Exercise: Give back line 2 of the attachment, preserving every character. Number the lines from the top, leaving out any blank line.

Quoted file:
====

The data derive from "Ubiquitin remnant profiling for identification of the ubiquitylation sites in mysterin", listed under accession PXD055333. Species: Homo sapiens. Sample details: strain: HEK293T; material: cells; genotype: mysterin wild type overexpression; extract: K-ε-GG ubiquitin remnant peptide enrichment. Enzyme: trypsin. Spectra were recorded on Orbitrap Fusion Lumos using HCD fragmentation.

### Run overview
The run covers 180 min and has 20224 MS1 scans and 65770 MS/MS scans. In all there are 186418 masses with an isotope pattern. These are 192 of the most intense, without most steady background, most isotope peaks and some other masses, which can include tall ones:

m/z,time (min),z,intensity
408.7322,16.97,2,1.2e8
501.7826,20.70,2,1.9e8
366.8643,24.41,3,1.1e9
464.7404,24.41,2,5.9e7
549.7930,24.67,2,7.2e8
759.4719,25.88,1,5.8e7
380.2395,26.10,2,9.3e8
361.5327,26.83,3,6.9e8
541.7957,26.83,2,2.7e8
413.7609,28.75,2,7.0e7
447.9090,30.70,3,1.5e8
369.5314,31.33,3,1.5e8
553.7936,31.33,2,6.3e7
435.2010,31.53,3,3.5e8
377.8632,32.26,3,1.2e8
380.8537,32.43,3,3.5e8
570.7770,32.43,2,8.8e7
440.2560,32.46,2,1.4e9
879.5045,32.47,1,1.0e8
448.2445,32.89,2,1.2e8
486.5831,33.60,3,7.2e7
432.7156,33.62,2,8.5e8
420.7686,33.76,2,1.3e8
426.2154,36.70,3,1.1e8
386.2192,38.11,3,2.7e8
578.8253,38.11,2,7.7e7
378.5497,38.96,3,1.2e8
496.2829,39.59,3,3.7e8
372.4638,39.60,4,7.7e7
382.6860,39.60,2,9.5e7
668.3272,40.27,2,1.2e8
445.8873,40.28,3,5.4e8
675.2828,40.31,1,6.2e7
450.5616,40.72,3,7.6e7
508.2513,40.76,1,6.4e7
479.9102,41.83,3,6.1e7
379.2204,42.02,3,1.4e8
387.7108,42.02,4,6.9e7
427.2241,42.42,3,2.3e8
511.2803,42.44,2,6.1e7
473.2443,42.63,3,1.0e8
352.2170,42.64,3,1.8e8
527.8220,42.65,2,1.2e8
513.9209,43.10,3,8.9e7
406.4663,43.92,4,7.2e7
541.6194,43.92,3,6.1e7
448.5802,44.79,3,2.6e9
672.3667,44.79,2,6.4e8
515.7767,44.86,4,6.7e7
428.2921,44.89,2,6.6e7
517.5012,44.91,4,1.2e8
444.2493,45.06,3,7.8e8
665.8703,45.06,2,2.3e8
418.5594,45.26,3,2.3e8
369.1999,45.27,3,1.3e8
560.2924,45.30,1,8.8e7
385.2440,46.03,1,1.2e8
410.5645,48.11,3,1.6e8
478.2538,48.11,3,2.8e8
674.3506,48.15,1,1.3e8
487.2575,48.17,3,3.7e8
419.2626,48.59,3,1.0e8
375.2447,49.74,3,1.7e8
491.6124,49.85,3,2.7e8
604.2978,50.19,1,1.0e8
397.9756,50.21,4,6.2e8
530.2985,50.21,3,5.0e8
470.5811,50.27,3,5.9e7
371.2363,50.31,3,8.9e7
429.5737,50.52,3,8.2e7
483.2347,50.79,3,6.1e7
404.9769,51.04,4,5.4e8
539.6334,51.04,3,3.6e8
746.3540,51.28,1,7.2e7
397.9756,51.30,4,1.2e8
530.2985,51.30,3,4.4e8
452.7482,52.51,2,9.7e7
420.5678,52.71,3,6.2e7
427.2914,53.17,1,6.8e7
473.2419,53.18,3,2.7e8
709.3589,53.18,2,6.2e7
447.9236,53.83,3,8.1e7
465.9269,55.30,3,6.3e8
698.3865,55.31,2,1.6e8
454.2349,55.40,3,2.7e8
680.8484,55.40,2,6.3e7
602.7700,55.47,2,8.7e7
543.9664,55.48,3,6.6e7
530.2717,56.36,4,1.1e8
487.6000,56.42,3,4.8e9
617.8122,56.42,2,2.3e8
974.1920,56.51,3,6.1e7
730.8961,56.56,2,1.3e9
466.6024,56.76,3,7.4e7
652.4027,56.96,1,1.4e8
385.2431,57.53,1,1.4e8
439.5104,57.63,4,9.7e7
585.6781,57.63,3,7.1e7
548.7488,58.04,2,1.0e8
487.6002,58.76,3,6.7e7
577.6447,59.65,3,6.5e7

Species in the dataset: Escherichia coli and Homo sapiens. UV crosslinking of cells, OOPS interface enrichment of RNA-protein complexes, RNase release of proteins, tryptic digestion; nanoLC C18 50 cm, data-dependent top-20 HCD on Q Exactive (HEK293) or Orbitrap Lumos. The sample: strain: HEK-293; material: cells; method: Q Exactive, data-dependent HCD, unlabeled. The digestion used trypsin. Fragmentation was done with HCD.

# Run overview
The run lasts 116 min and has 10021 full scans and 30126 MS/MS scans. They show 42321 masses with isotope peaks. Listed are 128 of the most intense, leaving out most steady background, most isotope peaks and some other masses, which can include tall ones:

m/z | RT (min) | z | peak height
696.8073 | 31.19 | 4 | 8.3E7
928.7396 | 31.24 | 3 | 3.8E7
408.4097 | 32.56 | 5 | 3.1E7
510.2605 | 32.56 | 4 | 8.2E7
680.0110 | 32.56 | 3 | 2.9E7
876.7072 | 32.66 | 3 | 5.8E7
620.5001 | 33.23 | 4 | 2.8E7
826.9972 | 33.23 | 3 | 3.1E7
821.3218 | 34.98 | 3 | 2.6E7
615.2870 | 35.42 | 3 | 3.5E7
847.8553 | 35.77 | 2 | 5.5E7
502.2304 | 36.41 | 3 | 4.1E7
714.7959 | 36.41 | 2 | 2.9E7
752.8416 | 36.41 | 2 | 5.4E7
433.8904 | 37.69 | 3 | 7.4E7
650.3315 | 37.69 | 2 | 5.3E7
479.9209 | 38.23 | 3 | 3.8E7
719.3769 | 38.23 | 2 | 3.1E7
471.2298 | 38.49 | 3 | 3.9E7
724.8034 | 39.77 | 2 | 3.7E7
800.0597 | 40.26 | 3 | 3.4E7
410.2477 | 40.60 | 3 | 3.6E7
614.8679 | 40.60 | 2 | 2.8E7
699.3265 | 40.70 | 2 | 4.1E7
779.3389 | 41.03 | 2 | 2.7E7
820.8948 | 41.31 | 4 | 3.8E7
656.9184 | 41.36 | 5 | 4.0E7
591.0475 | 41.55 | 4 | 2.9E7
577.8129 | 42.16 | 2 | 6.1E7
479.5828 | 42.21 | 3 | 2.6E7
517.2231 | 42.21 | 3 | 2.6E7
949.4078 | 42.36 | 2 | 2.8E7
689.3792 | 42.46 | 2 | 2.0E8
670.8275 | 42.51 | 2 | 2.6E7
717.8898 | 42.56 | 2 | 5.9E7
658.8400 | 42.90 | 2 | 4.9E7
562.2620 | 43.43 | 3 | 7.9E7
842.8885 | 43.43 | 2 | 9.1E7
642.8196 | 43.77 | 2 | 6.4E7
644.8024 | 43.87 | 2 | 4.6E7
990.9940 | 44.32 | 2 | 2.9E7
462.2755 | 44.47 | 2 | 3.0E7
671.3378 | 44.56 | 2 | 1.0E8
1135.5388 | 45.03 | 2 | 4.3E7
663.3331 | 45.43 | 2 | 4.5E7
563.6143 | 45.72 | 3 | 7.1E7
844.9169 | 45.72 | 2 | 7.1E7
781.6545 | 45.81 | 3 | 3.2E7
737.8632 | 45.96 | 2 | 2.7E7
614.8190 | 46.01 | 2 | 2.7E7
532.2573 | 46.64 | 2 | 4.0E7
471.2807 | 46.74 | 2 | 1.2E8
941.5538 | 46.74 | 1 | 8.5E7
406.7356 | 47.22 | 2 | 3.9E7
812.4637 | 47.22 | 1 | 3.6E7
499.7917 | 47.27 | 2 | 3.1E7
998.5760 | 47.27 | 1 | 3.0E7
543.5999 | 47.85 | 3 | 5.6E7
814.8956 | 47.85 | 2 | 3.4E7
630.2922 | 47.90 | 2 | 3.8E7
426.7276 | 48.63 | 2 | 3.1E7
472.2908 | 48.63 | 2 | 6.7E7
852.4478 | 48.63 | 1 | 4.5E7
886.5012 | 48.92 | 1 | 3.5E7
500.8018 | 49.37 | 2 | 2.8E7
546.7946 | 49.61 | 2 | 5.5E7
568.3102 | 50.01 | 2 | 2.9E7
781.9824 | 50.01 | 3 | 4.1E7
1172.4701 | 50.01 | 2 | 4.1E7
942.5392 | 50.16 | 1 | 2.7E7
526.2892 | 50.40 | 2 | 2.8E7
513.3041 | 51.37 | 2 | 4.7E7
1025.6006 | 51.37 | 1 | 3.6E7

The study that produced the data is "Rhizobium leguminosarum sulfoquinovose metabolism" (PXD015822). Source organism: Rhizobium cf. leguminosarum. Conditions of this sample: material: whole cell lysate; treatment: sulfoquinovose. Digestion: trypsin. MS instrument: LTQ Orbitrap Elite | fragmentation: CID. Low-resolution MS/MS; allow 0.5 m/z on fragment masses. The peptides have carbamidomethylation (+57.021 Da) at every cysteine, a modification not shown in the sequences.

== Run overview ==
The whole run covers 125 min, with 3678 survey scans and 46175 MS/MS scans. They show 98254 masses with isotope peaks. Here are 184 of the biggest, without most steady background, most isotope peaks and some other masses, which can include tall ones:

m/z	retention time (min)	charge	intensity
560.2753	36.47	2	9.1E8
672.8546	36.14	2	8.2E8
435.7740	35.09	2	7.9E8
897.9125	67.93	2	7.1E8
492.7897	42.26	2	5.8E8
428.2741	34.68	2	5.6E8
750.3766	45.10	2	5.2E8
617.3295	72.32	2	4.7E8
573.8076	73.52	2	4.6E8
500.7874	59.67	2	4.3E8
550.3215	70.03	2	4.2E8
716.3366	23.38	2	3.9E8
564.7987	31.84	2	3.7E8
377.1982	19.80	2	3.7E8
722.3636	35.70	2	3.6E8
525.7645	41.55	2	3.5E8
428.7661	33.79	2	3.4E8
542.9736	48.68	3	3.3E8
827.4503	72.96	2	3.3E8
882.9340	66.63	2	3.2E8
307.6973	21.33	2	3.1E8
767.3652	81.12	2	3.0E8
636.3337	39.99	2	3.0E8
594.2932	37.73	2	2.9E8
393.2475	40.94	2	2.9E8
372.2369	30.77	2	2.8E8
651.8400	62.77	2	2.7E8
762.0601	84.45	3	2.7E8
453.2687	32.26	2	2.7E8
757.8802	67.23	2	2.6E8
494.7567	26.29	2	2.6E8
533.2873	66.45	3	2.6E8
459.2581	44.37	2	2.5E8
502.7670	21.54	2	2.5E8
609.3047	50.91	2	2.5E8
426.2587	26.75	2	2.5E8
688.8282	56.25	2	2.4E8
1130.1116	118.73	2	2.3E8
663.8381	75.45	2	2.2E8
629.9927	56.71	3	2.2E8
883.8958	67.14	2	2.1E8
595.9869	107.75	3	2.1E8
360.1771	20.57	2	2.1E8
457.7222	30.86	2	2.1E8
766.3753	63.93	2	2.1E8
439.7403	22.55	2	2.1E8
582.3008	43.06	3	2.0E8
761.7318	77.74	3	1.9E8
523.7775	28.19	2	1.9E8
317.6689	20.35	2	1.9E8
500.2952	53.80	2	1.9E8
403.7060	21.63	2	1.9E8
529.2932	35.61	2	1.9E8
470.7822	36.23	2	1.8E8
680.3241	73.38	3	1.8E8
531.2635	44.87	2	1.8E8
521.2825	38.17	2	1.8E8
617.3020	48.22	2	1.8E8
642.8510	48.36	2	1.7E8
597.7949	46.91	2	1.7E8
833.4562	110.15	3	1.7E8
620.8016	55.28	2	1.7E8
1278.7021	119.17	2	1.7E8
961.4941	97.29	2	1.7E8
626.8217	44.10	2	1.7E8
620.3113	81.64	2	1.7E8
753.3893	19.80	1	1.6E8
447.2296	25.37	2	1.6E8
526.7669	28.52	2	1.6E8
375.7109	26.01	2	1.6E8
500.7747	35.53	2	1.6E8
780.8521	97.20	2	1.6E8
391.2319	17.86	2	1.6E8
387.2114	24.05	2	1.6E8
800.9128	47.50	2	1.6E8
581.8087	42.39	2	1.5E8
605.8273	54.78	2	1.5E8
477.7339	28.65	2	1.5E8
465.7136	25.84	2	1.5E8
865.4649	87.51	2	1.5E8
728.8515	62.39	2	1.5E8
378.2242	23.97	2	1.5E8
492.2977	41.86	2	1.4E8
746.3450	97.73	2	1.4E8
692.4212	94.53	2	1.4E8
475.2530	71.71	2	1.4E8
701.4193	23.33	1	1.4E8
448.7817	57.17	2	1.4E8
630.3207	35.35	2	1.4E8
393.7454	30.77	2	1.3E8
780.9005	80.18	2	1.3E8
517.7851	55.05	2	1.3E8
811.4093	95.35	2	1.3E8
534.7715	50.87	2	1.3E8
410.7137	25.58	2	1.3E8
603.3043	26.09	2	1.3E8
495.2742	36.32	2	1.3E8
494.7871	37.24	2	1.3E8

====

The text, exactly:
### Run overview